Is it possible to find $a$ or $b$ given that $a \oplus b = c$ and $c \oplus b = a$ when I only have the value of $b$?

  • $\begingroup$ I assume there's a typo in your question -- it's certainly possible to find $a$ or $b$ given the value of $b$! So I guess you want to find $a$ or $c$, or you're given $c$. Which is correct doesn't actually make any difference, though -- see my answer. $\endgroup$ – David Richerby Jan 11 '19 at 11:50
  • $\begingroup$ Also, does "find a or b" mean "find a and/or find b" or "find a$\lor$b"? (The current typesetting makes it look like the former but the original question just said find a or b. I guess the fact that "XOR" is capitalized but "or" isn't suggests that it's not the logical operator.) $\endgroup$ – David Richerby Jan 12 '19 at 14:23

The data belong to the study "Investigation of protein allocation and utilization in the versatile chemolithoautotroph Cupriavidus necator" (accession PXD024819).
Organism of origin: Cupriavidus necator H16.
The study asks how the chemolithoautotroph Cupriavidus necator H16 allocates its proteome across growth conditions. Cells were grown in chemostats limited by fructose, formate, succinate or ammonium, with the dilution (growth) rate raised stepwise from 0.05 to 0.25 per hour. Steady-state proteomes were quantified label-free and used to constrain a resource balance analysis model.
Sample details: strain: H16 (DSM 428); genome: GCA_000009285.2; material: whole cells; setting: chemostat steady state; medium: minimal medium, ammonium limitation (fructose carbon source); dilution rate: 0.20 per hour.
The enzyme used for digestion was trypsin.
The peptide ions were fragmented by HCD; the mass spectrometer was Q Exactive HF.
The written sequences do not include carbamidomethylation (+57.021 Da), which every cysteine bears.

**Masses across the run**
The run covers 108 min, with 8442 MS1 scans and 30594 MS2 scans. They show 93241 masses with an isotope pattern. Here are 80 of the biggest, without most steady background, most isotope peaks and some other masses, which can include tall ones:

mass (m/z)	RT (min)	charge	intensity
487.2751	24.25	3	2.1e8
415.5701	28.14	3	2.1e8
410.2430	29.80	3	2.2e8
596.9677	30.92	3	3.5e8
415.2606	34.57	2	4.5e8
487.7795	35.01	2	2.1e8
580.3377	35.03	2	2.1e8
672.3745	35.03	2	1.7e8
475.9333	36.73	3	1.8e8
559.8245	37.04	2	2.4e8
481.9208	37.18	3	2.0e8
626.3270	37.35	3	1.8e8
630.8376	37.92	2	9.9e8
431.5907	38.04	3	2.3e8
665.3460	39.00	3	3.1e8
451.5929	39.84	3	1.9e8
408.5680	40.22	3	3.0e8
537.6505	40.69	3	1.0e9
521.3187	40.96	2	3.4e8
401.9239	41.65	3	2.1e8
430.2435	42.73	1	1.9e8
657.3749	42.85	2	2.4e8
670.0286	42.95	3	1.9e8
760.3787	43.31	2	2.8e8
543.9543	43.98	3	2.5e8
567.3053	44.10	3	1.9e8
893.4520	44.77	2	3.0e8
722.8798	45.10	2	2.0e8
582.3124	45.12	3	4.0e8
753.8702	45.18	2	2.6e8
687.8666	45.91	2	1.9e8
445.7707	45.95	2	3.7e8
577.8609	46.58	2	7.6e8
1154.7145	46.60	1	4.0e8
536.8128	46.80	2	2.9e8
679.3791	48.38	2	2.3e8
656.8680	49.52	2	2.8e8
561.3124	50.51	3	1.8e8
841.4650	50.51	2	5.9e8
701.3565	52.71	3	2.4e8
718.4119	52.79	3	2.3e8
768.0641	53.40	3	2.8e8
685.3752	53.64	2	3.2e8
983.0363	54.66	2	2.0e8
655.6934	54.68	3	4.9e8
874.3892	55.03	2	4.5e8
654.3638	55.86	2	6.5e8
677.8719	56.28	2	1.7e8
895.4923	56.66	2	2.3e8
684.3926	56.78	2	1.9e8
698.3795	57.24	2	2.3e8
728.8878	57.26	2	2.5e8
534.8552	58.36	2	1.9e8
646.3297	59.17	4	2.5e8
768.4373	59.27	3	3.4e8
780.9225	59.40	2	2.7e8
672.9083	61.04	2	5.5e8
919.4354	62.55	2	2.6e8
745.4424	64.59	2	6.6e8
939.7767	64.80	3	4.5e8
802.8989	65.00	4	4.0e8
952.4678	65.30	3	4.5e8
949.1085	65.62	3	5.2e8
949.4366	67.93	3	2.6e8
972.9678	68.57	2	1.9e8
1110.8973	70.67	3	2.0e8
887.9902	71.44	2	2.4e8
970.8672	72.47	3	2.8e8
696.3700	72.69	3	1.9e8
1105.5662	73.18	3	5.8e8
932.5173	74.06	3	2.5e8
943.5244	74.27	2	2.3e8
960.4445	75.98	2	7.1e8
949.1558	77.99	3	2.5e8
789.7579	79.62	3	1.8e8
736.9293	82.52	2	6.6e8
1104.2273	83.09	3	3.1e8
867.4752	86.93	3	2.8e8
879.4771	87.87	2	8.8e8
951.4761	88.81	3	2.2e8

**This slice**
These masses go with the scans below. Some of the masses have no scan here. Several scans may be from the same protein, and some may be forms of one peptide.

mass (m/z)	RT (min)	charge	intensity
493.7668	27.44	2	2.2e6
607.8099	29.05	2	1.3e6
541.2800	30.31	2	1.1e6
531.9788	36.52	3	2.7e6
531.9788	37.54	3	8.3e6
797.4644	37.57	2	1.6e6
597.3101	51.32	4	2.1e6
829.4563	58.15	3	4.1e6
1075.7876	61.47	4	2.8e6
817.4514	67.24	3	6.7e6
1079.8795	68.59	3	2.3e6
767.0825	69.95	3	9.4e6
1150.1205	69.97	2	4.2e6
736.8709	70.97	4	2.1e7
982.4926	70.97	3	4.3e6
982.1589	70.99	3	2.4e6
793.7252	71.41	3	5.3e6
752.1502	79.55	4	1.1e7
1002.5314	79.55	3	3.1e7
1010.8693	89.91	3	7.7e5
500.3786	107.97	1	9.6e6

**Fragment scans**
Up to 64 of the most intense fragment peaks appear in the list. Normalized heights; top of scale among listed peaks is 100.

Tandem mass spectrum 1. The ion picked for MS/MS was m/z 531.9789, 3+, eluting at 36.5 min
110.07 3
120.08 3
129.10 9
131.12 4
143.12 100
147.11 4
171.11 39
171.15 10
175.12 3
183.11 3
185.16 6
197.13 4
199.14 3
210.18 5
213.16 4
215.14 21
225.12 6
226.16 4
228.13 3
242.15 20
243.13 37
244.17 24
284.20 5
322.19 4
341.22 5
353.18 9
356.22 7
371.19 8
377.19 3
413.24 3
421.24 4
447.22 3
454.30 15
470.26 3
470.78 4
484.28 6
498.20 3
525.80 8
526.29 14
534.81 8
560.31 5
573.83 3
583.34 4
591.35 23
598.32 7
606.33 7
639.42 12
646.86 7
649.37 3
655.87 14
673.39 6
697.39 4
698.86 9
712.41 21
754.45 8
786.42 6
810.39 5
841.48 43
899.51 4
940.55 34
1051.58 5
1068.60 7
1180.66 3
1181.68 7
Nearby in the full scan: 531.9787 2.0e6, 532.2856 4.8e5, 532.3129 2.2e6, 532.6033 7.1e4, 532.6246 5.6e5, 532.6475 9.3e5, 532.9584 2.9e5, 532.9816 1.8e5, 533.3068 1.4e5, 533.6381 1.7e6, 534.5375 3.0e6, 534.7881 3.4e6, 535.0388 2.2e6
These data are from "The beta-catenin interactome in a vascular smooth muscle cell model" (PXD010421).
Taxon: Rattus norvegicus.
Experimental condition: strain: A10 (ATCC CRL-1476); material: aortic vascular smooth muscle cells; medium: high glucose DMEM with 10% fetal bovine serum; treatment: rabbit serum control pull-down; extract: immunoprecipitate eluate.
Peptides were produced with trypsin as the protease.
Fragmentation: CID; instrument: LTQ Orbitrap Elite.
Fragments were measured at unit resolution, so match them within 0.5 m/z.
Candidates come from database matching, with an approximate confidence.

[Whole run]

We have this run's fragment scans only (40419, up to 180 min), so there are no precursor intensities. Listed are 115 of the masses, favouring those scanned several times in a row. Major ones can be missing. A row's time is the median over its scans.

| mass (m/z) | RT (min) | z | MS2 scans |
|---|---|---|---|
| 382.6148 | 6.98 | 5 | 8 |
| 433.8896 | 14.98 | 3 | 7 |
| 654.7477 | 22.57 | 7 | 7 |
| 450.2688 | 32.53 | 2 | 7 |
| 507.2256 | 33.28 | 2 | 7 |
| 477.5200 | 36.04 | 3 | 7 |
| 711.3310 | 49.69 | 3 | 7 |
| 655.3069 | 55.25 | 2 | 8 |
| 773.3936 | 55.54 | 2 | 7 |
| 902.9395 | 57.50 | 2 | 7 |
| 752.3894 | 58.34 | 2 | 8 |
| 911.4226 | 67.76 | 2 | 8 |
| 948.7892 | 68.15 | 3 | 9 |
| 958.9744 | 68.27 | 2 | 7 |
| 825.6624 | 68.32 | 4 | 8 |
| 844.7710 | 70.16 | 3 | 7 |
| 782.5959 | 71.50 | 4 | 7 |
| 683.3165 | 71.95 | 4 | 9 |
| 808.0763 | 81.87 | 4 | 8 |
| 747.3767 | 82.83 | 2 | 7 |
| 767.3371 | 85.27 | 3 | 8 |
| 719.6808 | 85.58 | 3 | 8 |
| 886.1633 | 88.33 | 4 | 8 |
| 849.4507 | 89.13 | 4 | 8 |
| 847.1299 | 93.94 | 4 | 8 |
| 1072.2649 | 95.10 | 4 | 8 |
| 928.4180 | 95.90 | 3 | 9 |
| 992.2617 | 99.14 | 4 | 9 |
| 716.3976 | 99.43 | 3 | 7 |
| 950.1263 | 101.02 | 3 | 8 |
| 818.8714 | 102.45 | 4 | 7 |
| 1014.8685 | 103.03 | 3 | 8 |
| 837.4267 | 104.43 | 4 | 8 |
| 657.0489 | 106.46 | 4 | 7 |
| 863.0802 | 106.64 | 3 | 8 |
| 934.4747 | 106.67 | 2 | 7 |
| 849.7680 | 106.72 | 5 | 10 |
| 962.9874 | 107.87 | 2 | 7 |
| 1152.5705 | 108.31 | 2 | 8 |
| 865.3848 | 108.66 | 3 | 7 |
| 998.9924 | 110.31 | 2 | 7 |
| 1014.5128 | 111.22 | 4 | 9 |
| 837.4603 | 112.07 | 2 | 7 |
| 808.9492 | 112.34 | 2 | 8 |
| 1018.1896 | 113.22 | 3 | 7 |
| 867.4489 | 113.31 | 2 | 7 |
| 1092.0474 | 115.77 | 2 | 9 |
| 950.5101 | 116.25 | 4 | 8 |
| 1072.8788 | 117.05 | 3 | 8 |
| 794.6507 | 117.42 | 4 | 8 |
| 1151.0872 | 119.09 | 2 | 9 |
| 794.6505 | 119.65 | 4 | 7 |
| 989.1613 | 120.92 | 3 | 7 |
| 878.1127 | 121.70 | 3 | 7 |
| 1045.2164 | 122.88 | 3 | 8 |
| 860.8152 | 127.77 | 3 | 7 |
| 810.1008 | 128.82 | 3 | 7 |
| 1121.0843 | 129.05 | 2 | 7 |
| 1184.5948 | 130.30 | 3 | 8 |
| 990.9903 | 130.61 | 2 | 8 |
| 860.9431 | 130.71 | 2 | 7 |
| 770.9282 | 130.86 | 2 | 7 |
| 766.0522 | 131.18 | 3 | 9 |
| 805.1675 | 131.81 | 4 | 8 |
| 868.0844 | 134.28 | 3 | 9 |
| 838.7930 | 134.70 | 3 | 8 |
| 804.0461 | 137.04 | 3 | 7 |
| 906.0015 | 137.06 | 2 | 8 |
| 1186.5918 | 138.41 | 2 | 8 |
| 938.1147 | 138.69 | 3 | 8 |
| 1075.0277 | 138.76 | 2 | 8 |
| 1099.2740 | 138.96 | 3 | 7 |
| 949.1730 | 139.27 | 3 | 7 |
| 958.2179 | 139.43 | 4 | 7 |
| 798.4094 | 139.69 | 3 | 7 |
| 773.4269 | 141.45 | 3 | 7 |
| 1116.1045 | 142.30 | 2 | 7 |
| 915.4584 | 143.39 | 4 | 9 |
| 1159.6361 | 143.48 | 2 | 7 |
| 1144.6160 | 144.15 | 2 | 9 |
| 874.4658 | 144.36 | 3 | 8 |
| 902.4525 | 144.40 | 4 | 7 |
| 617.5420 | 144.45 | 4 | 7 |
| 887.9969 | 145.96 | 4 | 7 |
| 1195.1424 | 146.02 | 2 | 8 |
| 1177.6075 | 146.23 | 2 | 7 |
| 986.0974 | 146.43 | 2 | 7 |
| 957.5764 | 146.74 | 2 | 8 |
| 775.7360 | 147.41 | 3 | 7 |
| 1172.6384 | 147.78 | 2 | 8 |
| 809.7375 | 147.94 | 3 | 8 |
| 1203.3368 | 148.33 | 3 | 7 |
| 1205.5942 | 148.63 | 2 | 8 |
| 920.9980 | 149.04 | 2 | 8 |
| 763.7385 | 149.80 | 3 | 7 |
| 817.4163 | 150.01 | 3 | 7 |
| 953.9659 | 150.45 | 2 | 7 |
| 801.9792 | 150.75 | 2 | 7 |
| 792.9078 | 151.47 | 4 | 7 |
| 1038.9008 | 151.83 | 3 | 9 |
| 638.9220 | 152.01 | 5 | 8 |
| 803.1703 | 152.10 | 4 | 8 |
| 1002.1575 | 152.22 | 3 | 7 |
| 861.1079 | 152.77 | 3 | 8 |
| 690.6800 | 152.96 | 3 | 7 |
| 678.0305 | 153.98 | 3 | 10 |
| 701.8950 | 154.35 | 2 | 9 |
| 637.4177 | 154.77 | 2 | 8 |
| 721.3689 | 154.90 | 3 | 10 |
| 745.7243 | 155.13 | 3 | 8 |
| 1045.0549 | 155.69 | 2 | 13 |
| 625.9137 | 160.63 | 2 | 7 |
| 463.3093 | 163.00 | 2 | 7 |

No. $a\oplus b = c$ and $c\oplus b = a$ are just rearrangements of the same equation, since

$$a\oplus b = c \iff (a\oplus b)\oplus b = c\oplus b\iff a=c\oplus b\,.$$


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